Can Advertising Change the World?

One of the biggest criticisms of advertising is that it sells people things that they don’t need. This type of criticism paints the ad person as just a schmuck for hire that will sell anything without regards to ethics. It points to historical cases of duplicitous advertising and marketing: P.T. Barnum gets crowds to line up to see the head of a monkey crudely sewn onto the body of a fish;  Lydia E. Pinkham inserts a non-existent sign under the Brooklyn Bridge;  Listerine invents the nonscientific term halitosis in order to sell mouthwash; De Beers convinces us that a “diamond is forever,” ensuring that diamonds don’t flood the market and lose their value. The list goes on and on.

Now, I’m not here to argue that any of the above cases are ethical or that present day advertising is consistently ethical. Rather, I argue that advertising reflects the times. Change happens on a societal level and advertising slowly comes to reflect that change. Ads have always reflected society’s ideal vision–for good or for bad.

The modern day ideal American family isn’t just Anglo-Saxon–it’s all shades, all genders, all theologies– and advertising is slowly starting to reflect that. For example, in the advertising of the 1950’s, the only place where you would see a wife was in the kitchen. Today, as women take their rightful place as power players in the economy, it’s not uncommon to see a women on TV in business attire.

With all that in mind: Do I think advertising can change the world for better? You’d be surprised to know that I think that it absolutely can. It’s not going to create radical change, but it’s a powerful vehicle that can accelerate change at certain points in history.

Some very recent examples of advertising being used for good:

1. A record 55% of Americans now support gay marriage. Unfortunately, mainstream advertising still seems to consider showing a gay couple as controversial and political–gay people  are almost non-existent in ads. However, Amazon was brave enough to release an ad that includes a married man that happens to be gay.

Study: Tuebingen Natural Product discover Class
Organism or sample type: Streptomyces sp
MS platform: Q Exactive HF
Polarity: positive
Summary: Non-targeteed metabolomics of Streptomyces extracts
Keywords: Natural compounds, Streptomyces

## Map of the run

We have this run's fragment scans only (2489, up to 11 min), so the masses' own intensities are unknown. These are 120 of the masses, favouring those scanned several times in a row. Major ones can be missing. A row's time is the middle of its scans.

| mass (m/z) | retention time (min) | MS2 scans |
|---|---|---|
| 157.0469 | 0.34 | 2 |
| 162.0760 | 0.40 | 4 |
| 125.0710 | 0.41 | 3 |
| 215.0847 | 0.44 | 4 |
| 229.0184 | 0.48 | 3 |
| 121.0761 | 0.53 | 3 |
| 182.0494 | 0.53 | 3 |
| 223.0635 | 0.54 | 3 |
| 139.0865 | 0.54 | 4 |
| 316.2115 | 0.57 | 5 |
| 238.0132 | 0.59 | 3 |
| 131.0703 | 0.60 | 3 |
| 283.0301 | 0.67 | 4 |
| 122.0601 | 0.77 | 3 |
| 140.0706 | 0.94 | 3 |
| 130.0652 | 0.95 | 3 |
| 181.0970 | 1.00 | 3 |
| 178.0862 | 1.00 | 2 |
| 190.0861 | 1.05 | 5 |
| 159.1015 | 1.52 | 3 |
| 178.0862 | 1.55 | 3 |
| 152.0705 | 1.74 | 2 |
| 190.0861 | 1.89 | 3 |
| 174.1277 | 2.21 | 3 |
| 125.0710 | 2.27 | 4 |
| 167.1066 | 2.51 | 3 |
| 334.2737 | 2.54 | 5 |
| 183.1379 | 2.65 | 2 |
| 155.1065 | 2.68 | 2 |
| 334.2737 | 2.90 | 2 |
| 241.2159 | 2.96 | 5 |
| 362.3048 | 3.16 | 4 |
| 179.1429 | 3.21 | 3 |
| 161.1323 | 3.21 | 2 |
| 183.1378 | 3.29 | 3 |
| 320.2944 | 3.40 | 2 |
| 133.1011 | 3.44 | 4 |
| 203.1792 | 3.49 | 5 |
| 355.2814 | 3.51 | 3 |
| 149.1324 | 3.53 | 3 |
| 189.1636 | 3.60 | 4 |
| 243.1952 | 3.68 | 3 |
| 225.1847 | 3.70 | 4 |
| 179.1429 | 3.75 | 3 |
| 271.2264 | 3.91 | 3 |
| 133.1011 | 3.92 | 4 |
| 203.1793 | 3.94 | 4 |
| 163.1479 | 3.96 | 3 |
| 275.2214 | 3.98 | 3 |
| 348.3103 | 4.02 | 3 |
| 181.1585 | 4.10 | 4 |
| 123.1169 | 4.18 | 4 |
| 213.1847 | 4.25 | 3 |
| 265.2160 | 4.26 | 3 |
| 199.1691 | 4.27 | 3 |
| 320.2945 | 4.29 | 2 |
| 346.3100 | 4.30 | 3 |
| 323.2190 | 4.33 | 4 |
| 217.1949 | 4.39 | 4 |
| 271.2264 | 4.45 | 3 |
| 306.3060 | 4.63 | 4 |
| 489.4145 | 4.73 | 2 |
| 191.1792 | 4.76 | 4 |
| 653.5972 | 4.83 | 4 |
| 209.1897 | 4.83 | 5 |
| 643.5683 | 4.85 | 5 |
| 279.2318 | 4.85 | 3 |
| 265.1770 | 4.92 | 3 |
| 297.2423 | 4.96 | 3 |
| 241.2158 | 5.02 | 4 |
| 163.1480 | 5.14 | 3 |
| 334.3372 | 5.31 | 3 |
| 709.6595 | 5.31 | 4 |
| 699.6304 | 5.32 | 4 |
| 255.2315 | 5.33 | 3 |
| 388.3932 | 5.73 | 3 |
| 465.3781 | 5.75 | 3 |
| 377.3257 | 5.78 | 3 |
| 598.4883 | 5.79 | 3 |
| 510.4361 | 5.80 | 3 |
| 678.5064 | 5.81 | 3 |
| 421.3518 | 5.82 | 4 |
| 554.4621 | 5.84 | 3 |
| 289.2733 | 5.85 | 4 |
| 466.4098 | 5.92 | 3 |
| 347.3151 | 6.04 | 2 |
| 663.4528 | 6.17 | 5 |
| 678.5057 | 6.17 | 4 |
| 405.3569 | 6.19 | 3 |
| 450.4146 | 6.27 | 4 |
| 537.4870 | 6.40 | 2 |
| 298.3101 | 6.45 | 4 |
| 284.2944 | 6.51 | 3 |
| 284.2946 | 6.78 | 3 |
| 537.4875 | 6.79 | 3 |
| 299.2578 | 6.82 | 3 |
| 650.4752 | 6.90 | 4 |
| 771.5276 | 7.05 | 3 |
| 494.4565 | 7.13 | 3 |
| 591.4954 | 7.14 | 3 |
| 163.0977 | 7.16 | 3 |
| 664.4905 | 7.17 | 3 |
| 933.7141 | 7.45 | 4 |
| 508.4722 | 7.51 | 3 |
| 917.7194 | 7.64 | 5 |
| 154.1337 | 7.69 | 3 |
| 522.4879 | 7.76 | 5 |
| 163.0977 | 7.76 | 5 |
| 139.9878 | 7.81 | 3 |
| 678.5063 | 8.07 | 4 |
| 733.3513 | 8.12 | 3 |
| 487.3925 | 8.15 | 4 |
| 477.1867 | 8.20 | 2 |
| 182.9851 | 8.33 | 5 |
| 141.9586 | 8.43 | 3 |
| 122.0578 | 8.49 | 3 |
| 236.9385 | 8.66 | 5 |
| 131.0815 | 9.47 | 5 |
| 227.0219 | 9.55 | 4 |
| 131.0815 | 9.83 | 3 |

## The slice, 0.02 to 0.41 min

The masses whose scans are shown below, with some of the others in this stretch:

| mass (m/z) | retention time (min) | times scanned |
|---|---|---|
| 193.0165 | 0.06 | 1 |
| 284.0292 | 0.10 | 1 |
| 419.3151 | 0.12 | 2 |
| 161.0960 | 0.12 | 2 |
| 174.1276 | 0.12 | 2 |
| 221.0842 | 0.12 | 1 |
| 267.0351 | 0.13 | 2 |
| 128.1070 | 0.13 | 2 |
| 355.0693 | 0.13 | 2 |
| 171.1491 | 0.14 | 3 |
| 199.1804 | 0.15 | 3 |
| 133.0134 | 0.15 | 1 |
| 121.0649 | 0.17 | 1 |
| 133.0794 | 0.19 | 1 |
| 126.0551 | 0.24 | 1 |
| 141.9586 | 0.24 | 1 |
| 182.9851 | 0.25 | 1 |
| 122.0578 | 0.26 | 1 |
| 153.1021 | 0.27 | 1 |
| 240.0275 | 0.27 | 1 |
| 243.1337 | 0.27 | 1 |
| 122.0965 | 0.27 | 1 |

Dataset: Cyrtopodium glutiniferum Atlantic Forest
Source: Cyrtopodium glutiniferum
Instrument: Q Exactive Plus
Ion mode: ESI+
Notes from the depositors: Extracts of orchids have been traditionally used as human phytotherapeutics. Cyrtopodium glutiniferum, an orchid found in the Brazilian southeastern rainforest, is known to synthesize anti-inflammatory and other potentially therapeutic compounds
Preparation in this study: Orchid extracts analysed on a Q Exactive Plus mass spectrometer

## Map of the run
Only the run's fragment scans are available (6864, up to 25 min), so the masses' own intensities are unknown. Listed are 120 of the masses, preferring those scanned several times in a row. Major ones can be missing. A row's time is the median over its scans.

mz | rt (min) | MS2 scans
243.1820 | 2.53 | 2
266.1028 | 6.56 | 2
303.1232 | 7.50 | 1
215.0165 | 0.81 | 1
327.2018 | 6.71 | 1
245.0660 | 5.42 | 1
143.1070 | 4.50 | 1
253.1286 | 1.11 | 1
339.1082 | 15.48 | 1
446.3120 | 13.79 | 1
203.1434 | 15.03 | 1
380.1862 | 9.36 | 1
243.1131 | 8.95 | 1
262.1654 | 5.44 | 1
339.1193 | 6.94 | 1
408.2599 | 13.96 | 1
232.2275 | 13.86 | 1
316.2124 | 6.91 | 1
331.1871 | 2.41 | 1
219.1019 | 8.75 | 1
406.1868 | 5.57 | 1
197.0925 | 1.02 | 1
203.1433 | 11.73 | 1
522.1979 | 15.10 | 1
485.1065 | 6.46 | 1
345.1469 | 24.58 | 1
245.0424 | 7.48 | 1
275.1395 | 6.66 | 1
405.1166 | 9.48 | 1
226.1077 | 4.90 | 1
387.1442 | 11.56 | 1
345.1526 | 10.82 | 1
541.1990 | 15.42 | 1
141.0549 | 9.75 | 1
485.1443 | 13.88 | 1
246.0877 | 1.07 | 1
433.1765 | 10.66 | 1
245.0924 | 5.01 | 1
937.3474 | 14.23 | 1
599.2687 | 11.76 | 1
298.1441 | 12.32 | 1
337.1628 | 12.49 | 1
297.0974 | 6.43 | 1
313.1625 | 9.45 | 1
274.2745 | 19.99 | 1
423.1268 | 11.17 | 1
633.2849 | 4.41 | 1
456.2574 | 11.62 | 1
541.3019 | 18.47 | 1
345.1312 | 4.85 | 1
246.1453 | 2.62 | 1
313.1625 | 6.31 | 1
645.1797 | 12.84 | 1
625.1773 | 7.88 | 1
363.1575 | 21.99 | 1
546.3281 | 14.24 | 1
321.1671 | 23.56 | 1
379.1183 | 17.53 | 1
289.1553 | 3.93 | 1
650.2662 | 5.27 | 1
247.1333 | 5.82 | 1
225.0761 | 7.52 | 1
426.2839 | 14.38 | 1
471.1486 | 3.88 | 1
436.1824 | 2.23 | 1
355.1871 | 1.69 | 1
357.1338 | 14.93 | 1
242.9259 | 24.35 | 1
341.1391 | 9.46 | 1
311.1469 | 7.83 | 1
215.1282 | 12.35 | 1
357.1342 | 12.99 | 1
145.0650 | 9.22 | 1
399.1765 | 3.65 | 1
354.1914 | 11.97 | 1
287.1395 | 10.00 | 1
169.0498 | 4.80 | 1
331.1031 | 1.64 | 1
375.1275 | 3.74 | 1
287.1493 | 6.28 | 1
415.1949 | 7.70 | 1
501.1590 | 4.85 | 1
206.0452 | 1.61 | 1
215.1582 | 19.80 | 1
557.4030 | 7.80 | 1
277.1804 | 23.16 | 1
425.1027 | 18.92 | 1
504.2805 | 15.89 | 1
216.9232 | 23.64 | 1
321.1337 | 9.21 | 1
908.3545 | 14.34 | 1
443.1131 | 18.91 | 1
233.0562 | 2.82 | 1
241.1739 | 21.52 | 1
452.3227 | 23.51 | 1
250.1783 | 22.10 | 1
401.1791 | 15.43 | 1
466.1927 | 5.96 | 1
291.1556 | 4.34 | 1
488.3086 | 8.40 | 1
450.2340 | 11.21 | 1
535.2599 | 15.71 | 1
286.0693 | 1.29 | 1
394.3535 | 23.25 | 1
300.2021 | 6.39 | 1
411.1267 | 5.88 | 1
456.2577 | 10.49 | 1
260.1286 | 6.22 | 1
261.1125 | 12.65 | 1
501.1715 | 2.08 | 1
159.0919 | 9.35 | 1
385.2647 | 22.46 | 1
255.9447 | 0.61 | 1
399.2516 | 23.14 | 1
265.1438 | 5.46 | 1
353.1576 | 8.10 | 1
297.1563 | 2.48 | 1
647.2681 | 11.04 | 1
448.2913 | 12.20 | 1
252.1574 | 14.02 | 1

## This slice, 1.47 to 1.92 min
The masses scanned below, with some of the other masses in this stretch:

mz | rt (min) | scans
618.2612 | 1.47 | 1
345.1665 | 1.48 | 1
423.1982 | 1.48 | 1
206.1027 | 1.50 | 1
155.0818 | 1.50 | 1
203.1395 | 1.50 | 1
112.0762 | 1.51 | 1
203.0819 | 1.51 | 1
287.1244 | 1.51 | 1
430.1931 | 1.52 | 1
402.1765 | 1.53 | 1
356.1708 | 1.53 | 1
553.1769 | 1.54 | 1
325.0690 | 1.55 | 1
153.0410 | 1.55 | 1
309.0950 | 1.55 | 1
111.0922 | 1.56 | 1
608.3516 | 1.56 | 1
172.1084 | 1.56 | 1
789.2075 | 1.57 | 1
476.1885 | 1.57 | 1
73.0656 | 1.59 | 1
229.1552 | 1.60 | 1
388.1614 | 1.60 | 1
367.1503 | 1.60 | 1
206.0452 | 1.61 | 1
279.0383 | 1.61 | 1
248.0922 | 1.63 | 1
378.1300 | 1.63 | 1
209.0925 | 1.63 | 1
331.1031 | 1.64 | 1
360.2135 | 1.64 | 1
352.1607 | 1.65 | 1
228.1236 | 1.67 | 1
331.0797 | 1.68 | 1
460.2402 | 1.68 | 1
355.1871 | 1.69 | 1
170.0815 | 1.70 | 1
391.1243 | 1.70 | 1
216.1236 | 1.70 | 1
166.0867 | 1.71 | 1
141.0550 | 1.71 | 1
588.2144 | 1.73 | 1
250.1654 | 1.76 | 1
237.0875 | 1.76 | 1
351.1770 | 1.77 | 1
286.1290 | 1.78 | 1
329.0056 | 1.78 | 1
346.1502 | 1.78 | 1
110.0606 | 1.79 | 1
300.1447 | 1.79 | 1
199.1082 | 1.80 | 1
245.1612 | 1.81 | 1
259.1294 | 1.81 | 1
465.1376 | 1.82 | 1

2.

One thing that really warmed my heart after the Boston Marathon tragedy was how Hill Holliday created The One Fund in seven hours. The bombing had barely happened and the folks of Hill Holliday were able to pull together the resolve to create  a unified fund for the victims of the bombing.

3. The Dove “Campaign for Real Beauty” displays the negative results of America’s unhealthy perception of an ideal woman. It a vanguard of sorts in representing America’s changing ideals.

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Hill Holliday Changes the World One Smile at a Time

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Bostonians see all types of weather patterns. Most involve the color gray. But excuse us if our outlook isn’t quite as dull. You see, we tend to be a surprisingly happy lot. Yet even we have our share of loneliness.

That’s where the Samaritans come in. The Samaritans is the only suicide prevention organization in greater Boston. They aim to: “alleviate despair, isolation, distress and suicidal feelings among individuals in our community, 24 hours a day; educate the public about suicide prevention; and to reduce the stigma associated with suicide.”

The Samaritans are perhaps best recognized for their anti-suicide signs on bridges.  Wanting to increase visibility beyond that and to attract additional investors, they approached Boston based ad agency Hill Holliday with a request for some pro bono work.

According to a recent Boston Globe article, Hill Holliday thought that the Samaritans would seem less somber of an organization if people recognized the humanity behind their services.

“…people always think of Sagamore Bridge — if you’re feeling depressed, call the Samaritans. As a result, the Samaritans were always linked to suicide, to depression,” said Hill Holliday CEO, Mike Sheehan.

That’s where a big idea came in. Why not shift the focus to being about making Boston even happier? To do this Hill Holliday would set up multiple social experiments aimed at simply making people smile. Not only could the average person get behind this, but it would also increase visibility for potential Samaritans investors.

It all started with Hi Five in the 5th on September 22nd, a social experiment that asked everyone in attendance at a Red Sox game to high five their neighbors. The result was just what Hill Holliday had hoped for—toothy smiles all around. Other experiments followed: orange giveaways at the Government Center stop,  welcome parties at North Station, and elevator a capellas. More toothy smiles followed.

It was all tied together on happierboston.org. On the site, people can upload the locations in Boston that make them happy and listen to Mayor Menino sing the pothole blues.

How effective is the Happier Boston campaign? In hindsight it’s hard to tell from an analytics perspective. After all, it’s hard to measure happiness based on a few contagious smiles. But this shoestring-budgeted campaign shows that enduring big ideas are still relevant in the modern world.  It understands that everyone wants to feel connected in this world—that no one wants to be lonely.